Don’t forget to ensure that exclude filters are in place to exclude search engine bots and any 3rd party utilities used to monitor a website. This machine-generated traffic has a nasty habit, of getting picked up and reported on which skews all the data.
If this happens, ideally your developers should fix what is causing this, but at a minimum you’ll need a filter to strip this type of information from the URI before it is stored in your analytics database.
- E-commerce Data: This is the most common issue we hear from organizations: “The sales figures reported in the analytics doesn’t match our e-commerce system!” As stated above, analytics isn’t perfect nor should it be treated as a replacement for an e-commerce/accounting backend. However, if you are capturing 85-95% (and possibly higher) of the transactional data then you can effectively leverage this data to evaluate marketing efforts, sales programs, AB tests, etc.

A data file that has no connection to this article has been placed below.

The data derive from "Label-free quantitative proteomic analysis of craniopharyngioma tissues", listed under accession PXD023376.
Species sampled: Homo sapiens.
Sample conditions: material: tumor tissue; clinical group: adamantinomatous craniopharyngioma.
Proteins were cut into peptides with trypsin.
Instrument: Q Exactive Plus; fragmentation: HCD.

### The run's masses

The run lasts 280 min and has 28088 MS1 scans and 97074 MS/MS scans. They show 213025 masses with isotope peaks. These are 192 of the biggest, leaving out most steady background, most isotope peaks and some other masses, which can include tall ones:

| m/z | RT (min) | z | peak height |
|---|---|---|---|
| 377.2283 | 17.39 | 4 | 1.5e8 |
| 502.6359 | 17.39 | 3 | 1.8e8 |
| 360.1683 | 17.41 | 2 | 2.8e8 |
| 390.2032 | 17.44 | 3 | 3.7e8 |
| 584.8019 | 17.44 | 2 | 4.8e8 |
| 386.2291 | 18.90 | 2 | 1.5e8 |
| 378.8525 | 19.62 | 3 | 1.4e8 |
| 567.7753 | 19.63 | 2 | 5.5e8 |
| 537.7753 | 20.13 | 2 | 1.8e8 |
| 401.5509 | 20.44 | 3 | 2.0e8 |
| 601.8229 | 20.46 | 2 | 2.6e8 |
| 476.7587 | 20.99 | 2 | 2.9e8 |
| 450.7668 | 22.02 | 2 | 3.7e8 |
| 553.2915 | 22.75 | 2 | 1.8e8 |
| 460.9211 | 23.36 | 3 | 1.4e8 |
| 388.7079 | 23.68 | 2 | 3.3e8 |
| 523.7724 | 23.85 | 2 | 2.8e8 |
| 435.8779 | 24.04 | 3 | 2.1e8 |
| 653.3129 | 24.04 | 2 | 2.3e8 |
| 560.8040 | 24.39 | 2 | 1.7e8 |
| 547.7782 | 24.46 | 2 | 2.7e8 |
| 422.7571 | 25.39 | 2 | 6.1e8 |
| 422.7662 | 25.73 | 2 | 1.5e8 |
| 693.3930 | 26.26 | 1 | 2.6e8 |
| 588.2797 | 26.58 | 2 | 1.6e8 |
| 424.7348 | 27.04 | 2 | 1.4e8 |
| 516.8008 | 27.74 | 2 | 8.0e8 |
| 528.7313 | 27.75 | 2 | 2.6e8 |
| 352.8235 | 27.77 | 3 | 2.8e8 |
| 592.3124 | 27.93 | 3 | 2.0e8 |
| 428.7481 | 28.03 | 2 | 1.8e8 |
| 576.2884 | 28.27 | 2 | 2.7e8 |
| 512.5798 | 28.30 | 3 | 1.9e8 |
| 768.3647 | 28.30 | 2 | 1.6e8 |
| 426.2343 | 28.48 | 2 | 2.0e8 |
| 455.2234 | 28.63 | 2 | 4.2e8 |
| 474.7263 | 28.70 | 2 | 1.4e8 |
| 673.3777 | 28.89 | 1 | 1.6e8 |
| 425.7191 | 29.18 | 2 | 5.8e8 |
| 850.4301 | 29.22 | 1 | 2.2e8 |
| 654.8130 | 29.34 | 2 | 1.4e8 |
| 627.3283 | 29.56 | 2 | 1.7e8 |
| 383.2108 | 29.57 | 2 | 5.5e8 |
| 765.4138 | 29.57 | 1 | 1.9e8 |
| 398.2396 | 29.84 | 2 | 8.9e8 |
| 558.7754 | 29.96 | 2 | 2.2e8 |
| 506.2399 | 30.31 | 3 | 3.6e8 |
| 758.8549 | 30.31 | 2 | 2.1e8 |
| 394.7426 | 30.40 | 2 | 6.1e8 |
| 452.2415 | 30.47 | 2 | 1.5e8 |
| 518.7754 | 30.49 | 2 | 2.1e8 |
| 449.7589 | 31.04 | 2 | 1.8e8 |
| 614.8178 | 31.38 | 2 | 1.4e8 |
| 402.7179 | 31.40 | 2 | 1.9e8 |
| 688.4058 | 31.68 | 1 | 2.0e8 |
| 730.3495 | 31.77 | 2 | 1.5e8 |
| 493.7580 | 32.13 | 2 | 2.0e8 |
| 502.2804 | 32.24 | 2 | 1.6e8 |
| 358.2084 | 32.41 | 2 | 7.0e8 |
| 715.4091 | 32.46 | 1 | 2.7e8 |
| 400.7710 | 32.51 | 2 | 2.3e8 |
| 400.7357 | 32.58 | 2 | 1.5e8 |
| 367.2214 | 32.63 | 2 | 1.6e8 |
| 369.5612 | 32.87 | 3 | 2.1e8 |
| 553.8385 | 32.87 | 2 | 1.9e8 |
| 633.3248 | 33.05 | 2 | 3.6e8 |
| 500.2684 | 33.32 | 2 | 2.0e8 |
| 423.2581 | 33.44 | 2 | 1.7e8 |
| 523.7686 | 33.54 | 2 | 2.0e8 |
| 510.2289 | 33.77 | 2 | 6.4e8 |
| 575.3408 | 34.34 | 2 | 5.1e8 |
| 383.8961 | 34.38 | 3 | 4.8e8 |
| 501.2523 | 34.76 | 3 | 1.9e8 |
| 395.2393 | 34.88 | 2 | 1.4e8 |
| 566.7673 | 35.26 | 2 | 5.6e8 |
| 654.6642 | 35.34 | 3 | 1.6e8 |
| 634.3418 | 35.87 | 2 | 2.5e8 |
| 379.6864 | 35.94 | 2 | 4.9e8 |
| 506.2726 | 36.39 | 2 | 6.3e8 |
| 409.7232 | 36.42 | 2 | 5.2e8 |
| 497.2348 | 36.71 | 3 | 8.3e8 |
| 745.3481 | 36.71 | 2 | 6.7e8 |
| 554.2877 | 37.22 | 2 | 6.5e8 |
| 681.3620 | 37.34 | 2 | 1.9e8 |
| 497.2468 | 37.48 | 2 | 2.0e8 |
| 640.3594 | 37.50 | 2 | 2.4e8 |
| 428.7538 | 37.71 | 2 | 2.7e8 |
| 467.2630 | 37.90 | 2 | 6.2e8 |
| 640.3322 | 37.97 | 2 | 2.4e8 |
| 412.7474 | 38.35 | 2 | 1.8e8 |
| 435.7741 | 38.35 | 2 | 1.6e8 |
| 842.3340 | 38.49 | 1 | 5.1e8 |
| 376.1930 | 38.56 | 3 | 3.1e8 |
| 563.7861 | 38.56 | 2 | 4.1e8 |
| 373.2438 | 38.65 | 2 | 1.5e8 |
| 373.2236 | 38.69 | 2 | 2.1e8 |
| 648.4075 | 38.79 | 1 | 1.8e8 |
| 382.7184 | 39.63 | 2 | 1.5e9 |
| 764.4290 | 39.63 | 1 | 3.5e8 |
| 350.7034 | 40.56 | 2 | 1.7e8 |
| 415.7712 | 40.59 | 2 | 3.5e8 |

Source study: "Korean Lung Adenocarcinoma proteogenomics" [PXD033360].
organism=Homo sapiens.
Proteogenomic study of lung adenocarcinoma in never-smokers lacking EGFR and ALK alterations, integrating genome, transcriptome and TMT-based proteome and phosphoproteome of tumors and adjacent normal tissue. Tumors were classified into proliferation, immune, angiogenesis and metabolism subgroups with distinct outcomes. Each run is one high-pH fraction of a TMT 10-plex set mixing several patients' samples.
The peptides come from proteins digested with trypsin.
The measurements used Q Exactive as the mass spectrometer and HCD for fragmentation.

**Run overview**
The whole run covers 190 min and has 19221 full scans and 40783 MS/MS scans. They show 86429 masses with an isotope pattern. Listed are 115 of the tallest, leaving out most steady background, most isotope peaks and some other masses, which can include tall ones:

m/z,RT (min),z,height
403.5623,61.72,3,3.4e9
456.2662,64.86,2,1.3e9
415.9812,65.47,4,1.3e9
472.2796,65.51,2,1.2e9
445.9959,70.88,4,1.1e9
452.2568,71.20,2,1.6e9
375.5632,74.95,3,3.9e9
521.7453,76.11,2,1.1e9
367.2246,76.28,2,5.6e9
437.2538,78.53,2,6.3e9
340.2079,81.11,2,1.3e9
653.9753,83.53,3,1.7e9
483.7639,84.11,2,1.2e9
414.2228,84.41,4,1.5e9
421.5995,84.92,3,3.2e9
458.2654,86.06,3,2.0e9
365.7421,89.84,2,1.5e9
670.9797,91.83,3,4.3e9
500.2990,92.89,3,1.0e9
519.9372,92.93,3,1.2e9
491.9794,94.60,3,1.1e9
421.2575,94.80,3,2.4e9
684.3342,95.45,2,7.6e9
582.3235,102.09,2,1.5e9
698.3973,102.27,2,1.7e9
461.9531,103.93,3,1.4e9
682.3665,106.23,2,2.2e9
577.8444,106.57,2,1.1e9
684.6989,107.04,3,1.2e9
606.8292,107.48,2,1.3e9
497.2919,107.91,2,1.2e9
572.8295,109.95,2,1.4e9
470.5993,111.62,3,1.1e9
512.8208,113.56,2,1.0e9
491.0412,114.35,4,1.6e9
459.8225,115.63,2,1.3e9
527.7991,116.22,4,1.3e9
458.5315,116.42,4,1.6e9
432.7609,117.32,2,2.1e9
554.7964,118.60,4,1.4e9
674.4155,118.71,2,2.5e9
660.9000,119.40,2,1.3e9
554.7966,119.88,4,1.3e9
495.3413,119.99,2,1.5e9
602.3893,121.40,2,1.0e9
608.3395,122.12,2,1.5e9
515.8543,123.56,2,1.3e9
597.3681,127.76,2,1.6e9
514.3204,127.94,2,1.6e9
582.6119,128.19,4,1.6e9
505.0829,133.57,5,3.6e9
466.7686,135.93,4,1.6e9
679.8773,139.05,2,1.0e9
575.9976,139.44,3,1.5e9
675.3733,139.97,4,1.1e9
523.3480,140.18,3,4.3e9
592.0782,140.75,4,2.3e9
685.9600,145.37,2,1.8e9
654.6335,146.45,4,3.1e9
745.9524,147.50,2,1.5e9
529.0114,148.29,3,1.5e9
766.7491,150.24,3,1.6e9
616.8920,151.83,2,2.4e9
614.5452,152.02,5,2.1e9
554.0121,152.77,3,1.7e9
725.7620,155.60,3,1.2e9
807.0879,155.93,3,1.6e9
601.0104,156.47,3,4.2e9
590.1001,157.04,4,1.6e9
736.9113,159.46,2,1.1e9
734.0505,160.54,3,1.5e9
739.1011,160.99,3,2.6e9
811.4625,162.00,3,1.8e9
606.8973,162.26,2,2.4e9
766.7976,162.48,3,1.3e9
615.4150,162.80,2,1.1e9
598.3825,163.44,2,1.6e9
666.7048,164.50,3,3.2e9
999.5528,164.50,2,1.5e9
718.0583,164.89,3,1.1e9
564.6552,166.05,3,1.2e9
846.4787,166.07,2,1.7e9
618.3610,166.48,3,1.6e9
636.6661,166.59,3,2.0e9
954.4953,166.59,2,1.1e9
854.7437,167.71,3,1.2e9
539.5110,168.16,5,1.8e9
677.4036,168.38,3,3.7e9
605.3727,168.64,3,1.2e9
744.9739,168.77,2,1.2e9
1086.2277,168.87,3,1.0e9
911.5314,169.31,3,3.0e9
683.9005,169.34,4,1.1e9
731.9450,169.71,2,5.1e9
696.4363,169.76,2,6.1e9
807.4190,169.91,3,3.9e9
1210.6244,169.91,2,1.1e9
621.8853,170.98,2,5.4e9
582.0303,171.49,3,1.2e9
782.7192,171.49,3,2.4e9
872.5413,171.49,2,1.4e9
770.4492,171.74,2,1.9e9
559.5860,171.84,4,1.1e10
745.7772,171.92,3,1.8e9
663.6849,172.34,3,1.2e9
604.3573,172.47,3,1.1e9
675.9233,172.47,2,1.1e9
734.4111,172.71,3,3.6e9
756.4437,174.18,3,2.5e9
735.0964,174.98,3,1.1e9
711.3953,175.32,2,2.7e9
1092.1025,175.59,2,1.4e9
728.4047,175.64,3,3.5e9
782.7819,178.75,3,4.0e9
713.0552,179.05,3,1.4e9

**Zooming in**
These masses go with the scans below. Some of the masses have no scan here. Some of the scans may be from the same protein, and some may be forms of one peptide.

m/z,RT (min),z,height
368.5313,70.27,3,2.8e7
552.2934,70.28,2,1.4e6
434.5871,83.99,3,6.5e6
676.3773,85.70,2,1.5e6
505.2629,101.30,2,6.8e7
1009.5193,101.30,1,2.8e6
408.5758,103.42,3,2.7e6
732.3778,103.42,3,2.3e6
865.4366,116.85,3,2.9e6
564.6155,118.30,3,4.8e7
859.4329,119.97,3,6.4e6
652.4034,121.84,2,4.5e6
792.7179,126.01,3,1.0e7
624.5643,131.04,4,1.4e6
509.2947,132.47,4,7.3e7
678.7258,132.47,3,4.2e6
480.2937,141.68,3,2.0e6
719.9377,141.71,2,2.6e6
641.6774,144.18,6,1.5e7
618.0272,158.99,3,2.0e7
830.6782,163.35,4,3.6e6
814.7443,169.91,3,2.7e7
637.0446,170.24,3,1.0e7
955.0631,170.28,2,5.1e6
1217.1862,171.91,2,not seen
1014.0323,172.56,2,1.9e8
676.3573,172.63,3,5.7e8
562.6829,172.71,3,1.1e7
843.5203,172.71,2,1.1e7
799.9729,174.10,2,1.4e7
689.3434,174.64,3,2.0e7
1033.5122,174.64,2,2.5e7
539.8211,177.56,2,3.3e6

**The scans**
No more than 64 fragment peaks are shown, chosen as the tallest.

From an e-commerce perspective, the easiest way to audit this is to compare the reported data in a given time period to what the backend system reports. If it is near 90%, then don’t worry about it. If it is below 80%, you have an issue. If it is somewhere in between, then it is a minor issue that should be looked into but is not a high priority.